->markdown('mail.uptime.uptimeCheckFailed', [
            'run' => $this->run,
            'check' => $this->run->check,
            'email' => $notifiable->routeNotificationForMail(),

In Oh Dear, the notifiable of a notification isn't a user, but a NotificationDestination model. Using that model allows us to have a flexible notification system where single users and teams can define multiple notification destinations for several channels (mail, Slack, SMS, ...). I could write a length blogpost about our notification system itself, but I'm not going to deep diver into it for now.

Here's the code of that mail.uptime.uptimeCheckFailed view that notification uses.

# Oh Dear!

[{{ $run->site()->label }}]({{ $run->site()->url }}) seems down.

| Component     | Value   |
|:------------- |:------- |
| URL:     | {{ $run->site()->url }}      |
| Error description:   | {{ $run->checkerResult()->getErrorDescription() }}  |
| Detected at:   | {{ $run->ended_at->toTeamTimezone($run->site()->team) }}  |

For more details, have a look at the online report.

@component('mail::button', ['url' => $run->result_url])
View full report

We'll send you another mail as soon as it is back up (or when it stays down for another hour).


Don't want to receive mails when sites go down? Turn off the "Site down" switch on the [team notification settings]({{ route('team.notifications.mail') }}) and/or on the [{{ $run->site()->label }} notification settings]({{ route('site.notifications.mail', $run->site()->id) }}).

Thank you for using Oh Dear!

You can see here that the snooze links itself are stored in a partial. We can easily use that partial in the email views of all the other notifications.

Here's the mail.partials.snooze view.

Snooze notifications for this check:
[for 15 minutes]({{ $check->signedSnoozeUrl(15, $email) }})
[for an hour]({{ $check->signedSnoozeUrl(60, $email) }})
[for a day]({{ $check->signedSnoozeUrl(60 * 24, $email) }})
[for a week]({{ $check->signedSnoozeUrl(60 * 24 * 7, $email) }})

Now that you know how those snooze URLs are built and sent, let's turn our attention to what happens when somebody clicks such a link in an email. In the routes file, we've set up these routes.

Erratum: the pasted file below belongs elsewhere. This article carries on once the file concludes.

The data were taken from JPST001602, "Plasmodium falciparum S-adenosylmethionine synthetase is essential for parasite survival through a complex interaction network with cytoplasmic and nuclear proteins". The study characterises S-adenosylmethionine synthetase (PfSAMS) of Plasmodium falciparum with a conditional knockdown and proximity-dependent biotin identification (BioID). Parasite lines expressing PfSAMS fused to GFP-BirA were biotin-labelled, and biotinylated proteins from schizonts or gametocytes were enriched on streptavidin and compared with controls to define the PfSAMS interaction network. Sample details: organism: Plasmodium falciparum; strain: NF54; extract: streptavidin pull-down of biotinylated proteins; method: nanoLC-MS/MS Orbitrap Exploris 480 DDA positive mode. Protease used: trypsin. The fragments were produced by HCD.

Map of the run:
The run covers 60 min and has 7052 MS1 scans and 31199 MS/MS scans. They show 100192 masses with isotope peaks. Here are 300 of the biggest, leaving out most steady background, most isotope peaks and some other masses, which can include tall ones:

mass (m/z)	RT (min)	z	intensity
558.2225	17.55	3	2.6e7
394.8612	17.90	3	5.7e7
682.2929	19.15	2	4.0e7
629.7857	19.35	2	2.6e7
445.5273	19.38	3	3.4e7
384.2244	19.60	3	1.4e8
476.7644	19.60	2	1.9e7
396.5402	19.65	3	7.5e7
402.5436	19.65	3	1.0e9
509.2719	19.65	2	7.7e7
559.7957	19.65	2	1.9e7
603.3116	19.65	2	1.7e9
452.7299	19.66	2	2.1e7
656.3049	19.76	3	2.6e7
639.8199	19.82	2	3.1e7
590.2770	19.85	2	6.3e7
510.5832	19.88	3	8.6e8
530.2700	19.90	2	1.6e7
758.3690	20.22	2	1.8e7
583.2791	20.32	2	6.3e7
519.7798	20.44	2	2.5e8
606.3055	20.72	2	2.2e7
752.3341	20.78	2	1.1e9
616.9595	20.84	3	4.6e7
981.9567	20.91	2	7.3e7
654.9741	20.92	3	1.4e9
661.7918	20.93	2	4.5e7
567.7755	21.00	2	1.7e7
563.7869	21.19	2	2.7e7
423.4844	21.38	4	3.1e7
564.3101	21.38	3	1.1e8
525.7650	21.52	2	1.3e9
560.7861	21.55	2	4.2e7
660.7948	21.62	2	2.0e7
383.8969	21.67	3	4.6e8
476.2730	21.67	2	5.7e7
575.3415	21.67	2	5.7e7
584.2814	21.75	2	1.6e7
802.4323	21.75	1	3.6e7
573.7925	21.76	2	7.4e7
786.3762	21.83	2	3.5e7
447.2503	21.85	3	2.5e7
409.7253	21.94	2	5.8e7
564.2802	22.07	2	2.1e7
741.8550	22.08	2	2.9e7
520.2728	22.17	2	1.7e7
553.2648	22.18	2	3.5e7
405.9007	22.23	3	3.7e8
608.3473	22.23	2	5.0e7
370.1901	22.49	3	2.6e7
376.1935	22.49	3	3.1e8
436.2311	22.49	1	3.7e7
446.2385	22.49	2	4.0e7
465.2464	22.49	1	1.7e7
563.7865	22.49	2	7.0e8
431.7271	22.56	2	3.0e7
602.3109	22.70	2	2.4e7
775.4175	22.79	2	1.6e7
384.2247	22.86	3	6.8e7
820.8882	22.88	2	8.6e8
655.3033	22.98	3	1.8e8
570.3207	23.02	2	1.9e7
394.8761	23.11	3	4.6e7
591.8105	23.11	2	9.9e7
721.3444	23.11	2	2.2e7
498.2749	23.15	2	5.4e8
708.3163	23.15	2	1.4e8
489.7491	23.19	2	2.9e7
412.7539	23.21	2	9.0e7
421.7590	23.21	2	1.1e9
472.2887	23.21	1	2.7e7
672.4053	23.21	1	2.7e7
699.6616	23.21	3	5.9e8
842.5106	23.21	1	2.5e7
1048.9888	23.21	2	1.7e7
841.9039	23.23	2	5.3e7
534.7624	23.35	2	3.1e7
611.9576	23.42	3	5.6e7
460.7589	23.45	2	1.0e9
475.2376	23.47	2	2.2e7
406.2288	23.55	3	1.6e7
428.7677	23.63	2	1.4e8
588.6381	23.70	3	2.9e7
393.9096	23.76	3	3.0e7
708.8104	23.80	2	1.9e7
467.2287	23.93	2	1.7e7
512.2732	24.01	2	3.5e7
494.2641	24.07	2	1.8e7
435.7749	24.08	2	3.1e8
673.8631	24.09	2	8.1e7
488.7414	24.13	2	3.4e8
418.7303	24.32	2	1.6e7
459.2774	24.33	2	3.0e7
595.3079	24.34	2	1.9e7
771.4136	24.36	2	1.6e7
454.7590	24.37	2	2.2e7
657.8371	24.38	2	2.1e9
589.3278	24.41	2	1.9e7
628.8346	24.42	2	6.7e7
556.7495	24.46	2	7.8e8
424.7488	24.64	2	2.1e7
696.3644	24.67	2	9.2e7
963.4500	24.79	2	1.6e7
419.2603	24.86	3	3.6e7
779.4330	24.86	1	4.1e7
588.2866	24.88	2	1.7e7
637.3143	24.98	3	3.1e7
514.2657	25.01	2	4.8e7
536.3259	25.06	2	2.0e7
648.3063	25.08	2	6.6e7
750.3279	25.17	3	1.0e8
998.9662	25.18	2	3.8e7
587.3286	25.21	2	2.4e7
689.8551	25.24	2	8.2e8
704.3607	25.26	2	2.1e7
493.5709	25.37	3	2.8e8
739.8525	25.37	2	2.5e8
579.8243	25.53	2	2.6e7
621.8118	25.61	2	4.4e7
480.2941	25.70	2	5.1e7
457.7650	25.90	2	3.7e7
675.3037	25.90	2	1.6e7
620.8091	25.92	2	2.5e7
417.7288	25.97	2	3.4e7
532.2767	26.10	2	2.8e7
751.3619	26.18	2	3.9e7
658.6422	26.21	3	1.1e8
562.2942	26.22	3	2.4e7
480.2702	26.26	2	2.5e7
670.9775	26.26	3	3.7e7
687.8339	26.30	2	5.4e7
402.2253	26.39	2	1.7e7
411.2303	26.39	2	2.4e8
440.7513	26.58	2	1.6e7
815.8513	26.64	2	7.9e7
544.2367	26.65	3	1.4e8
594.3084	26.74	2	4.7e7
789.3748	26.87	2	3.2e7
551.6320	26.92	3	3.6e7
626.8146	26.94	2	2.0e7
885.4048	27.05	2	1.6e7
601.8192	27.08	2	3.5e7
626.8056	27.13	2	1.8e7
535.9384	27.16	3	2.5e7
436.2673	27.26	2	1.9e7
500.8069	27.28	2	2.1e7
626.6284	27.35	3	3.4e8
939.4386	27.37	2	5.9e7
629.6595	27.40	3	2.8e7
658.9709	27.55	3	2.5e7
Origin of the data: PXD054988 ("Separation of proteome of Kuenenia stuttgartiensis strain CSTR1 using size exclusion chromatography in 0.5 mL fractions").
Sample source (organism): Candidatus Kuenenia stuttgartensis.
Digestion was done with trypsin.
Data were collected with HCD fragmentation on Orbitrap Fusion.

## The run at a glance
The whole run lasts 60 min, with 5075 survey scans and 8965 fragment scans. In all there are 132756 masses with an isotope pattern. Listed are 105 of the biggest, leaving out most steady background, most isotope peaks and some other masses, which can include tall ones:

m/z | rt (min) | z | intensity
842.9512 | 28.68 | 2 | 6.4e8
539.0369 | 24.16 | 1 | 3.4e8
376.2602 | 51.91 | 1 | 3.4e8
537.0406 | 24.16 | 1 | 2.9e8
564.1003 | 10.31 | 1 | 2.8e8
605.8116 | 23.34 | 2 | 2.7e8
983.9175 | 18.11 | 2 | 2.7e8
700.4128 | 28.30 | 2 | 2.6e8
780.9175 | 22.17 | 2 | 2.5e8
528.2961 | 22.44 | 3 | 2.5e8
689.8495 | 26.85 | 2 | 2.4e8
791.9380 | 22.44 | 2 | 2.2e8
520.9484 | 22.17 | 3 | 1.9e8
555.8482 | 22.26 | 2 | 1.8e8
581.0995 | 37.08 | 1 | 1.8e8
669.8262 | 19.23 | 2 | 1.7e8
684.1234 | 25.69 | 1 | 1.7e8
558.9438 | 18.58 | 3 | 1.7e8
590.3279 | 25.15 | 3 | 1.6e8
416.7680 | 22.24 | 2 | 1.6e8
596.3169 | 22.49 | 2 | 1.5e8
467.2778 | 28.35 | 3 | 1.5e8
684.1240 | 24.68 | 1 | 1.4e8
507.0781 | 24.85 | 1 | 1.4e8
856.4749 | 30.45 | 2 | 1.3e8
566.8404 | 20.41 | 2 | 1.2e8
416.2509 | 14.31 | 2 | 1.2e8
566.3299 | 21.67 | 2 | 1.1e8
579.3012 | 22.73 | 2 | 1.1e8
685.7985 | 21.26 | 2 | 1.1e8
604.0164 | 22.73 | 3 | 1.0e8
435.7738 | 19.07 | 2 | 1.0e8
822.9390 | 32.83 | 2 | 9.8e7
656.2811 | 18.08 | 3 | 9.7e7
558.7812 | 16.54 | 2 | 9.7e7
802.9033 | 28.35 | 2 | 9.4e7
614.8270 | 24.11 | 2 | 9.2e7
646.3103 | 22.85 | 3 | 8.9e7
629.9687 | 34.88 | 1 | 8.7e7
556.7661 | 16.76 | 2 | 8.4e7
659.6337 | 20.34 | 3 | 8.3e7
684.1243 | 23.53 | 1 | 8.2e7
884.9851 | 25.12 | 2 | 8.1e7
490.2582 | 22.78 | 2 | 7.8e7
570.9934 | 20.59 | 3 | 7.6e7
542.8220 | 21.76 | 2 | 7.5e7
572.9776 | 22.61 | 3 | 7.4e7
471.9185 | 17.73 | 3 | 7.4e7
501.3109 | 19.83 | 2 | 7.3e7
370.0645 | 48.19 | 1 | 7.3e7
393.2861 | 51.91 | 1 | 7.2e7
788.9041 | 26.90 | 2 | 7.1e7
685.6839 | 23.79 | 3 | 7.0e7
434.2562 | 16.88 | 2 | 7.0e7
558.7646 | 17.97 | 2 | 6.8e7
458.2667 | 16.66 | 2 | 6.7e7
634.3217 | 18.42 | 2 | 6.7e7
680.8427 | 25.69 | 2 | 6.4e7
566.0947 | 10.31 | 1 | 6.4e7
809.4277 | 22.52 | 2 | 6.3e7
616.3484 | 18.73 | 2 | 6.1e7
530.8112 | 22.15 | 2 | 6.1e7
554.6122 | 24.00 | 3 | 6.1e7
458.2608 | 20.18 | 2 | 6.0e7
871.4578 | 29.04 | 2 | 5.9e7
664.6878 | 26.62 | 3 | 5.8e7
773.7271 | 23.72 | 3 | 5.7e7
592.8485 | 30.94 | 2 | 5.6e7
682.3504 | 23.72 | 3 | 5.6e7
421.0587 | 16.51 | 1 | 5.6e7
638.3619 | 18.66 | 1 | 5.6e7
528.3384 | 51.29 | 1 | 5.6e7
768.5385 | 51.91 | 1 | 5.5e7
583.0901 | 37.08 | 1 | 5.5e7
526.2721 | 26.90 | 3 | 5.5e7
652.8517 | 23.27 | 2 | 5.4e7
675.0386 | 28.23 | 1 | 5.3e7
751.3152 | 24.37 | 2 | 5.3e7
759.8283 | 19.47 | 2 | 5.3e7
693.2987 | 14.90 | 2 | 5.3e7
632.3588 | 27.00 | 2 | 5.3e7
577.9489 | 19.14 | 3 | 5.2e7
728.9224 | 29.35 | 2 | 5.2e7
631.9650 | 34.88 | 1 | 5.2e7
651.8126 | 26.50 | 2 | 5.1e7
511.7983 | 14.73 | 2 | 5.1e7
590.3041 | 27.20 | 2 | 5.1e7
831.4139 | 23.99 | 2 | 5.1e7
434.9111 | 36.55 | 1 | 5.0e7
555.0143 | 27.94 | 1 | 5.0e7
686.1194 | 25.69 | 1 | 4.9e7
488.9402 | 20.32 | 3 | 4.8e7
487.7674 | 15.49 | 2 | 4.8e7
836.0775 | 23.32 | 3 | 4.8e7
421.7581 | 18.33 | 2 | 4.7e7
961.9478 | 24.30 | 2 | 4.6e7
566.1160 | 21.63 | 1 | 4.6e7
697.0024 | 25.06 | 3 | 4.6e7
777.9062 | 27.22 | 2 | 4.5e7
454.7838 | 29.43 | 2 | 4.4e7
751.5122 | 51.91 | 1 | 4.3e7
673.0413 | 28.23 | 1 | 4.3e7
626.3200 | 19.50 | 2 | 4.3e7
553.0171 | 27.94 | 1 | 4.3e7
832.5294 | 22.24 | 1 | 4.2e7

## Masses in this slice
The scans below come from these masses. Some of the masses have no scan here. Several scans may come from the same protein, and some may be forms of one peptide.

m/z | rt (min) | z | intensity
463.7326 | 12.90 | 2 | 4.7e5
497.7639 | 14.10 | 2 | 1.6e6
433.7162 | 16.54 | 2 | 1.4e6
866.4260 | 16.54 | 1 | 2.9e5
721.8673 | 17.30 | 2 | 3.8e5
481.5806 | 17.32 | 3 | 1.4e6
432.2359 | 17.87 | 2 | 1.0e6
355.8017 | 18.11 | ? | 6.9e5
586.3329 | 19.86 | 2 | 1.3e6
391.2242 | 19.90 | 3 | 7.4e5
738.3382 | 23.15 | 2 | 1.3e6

Route::middleware('signed')->prefix('/check/{check}/snooze/{minutes}/{email}')->group(function () {
    Route::get('/', [SnoozeCheckController::class, 'askConfirmation'])->name('signed.snooze');
    Route::post('/', [SnoozeCheckController::class, 'snooze']);

The get route is responsible for displaying the confirmation screen. In the post action the check will be snoozed.

That signed middleware is the one provided by Laravel. It will throw an exception when trying to visit the route with an invalid URL. More on the later.

Here's the SnoozeCheckController that handles the actual requests.

namespace App\Http\Front\Controllers\Check;

use App\Domain\Check\Models\Check;
use App\Domain\Notification\Actions\SnoozeCheckAction;

class SnoozeCheckController
    public function askConfirmation(Check $check, int $minutes)
        return view('front.snoozeCheck.askConfirmation', [
            'check' => $check,
            'until' => $this->humanReadableTimeUntil($minutes),

    public function snooze(Check $check, int $minutes, string $email)
        $until = now()->addMinutes($minutes);

        (new SnoozeCheckAction())->execute($check, $until, $email);

        return view('front.snoozeCheck.snoozed', [
            'check' => $check,
            'until' => $this->humanReadableTimeUntil($minutes),

    protected function humanReadableTimeUntil(int $minutes): string
        return now()

At the heart of this controller is SnoozeCheckAction in the snooze method, which does the actual work to snooze a check. This snoozing logic has been put in an action class so we can reuse it in other parts of our application (via our API, the controller that handles the UI of the snooze screen when logged in Oh Dear) where checks can be snoozed.